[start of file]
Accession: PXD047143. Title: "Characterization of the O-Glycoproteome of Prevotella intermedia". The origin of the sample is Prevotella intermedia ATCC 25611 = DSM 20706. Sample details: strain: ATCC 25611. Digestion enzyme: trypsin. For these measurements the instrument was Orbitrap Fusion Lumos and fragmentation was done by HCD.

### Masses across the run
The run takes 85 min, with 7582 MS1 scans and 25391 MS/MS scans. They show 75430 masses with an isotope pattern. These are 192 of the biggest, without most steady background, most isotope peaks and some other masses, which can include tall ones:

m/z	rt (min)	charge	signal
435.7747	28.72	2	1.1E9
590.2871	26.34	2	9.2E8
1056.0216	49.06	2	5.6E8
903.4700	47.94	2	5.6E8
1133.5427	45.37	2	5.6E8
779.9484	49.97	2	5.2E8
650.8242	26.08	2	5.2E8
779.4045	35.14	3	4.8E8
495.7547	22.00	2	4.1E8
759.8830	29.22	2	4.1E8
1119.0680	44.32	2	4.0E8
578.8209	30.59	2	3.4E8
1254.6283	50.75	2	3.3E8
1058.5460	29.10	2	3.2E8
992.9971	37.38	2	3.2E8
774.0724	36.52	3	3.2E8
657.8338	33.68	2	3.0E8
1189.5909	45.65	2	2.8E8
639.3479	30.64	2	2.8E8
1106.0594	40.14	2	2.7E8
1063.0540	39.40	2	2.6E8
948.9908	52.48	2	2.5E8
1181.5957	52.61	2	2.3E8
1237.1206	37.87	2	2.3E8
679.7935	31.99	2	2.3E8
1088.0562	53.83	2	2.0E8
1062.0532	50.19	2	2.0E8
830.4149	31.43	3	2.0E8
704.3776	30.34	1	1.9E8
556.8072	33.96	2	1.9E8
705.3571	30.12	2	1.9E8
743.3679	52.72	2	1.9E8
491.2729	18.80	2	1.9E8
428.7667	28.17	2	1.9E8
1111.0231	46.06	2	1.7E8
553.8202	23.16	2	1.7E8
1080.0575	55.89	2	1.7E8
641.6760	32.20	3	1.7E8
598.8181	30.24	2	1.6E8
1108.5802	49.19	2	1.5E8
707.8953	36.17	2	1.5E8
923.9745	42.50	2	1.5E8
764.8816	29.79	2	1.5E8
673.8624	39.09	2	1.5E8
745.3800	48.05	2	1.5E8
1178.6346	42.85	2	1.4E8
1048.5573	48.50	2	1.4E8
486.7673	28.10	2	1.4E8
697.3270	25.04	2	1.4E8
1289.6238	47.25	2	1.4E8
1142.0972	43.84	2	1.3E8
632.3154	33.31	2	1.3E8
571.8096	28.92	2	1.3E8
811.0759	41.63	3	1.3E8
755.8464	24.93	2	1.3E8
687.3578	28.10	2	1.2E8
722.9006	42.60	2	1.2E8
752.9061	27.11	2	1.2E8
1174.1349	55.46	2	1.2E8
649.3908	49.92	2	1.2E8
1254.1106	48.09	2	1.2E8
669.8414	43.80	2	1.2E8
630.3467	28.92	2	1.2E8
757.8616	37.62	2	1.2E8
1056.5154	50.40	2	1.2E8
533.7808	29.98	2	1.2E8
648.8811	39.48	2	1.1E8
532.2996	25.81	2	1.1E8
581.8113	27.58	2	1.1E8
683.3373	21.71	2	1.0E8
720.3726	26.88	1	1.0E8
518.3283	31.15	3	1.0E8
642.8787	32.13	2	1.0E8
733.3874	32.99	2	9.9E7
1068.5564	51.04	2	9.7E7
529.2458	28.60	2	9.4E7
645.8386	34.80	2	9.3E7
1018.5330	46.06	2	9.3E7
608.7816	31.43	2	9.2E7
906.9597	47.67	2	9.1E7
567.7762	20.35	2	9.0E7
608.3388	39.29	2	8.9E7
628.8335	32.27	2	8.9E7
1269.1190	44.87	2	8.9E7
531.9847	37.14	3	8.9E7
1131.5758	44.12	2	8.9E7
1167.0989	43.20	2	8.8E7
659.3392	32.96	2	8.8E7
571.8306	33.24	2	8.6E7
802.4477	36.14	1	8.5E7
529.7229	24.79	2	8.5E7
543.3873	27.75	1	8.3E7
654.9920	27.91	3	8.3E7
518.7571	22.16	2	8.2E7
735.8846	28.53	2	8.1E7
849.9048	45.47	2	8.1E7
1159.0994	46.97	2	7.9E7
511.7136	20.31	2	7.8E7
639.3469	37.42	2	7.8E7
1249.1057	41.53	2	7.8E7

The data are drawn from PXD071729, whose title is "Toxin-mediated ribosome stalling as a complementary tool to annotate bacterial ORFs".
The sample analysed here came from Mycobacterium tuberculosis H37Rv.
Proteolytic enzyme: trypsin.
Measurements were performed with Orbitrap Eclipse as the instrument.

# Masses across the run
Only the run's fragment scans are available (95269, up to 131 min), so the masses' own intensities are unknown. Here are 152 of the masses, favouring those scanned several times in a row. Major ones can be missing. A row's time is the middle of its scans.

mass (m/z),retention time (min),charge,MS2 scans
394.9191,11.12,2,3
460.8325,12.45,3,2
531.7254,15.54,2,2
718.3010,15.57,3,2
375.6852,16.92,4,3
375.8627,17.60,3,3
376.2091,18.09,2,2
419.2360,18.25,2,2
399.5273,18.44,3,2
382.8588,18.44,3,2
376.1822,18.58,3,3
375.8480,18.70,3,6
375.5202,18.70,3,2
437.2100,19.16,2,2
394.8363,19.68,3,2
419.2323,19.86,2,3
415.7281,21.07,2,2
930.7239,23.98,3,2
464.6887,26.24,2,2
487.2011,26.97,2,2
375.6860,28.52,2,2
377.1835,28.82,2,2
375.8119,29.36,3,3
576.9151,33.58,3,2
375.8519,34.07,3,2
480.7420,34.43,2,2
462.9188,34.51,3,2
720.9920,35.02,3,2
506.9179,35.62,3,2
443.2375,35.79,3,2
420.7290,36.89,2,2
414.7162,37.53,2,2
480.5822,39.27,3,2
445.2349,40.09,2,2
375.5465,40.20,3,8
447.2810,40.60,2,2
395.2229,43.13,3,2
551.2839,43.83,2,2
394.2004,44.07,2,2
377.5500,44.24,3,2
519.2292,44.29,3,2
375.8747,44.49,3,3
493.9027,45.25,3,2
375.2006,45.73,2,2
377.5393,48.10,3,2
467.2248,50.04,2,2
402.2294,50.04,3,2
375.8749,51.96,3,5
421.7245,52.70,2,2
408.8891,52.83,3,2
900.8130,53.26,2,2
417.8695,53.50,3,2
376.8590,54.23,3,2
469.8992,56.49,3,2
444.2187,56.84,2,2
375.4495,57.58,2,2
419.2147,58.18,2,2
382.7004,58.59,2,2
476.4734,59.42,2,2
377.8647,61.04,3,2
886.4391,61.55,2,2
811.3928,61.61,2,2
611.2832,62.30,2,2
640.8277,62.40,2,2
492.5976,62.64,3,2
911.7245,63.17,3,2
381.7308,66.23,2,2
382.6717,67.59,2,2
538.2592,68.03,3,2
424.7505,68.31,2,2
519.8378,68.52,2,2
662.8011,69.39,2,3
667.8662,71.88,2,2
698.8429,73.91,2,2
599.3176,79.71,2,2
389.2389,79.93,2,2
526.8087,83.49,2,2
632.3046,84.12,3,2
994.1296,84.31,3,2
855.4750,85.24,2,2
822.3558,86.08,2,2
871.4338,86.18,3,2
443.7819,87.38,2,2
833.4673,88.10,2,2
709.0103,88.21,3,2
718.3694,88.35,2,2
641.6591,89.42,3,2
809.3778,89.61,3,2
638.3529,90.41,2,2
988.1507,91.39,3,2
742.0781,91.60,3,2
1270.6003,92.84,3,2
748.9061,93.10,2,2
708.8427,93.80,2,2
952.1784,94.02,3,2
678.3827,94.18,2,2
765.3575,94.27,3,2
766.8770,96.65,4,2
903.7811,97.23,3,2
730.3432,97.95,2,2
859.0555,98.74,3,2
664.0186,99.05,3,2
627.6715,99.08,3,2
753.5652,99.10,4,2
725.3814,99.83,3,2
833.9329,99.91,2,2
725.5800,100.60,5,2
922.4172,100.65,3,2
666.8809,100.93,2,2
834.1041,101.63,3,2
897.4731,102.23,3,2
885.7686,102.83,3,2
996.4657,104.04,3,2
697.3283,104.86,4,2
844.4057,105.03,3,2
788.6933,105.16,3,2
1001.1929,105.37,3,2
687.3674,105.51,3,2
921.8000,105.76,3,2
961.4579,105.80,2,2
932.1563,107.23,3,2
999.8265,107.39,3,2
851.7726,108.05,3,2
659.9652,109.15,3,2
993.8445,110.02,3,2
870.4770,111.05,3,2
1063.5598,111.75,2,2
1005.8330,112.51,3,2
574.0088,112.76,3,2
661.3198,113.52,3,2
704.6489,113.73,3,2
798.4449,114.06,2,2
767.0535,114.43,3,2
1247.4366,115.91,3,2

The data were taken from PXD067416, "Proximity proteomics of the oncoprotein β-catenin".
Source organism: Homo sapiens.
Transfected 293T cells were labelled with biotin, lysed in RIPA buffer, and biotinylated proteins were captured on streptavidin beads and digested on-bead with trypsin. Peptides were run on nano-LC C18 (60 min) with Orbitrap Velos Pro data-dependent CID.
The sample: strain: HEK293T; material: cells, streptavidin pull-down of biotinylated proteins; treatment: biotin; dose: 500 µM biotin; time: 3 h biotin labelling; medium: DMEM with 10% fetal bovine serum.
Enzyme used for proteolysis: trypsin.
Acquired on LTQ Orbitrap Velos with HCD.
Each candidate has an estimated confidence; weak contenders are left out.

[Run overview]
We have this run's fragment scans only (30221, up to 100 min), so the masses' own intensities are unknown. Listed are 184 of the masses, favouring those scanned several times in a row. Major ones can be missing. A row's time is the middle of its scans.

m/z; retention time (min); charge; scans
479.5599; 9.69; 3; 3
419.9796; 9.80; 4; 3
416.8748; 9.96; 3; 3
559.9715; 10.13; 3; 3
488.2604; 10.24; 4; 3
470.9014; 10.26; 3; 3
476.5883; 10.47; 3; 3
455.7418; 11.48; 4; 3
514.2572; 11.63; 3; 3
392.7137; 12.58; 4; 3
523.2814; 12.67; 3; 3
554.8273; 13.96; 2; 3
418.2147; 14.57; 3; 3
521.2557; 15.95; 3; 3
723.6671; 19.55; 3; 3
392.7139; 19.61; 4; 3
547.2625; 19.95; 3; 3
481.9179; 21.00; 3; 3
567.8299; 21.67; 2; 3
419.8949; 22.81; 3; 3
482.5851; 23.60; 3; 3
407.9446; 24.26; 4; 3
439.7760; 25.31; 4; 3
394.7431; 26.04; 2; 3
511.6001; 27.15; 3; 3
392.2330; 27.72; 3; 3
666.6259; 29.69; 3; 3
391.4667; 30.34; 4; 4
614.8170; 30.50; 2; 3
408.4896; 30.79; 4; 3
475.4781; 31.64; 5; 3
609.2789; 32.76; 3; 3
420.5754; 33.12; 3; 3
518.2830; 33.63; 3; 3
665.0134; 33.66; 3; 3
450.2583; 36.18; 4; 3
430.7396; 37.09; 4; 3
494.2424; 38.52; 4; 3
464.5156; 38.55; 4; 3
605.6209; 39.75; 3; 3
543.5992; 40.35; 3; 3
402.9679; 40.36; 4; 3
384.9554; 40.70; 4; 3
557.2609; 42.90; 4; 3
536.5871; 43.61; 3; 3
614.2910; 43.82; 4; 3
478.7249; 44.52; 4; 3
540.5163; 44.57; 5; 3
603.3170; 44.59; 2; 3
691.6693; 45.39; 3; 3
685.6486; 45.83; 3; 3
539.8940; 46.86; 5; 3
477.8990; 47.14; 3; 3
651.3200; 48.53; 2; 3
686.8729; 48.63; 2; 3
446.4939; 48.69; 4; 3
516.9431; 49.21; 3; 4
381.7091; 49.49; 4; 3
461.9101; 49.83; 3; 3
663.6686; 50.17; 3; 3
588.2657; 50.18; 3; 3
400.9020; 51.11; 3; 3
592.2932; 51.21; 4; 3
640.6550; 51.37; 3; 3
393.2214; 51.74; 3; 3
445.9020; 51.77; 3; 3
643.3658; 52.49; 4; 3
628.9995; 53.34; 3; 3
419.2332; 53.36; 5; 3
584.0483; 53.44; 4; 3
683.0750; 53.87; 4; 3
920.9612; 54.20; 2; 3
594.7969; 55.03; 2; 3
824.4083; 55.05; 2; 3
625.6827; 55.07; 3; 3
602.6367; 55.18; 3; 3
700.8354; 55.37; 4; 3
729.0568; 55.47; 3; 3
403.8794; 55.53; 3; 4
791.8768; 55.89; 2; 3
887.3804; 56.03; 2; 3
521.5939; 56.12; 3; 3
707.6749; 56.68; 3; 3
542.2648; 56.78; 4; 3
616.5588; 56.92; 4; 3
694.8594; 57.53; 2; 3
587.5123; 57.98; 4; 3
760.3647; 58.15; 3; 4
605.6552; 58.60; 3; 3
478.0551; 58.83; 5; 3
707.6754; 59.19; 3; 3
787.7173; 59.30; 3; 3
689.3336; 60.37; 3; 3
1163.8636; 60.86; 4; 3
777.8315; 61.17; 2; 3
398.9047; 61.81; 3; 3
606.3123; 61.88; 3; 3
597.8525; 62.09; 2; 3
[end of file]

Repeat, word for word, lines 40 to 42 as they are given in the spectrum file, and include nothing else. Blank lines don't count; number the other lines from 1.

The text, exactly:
553.8202	23.16	2	1.7E8
1080.0575	55.89	2	1.7E8
641.6760	32.20	3	1.7E8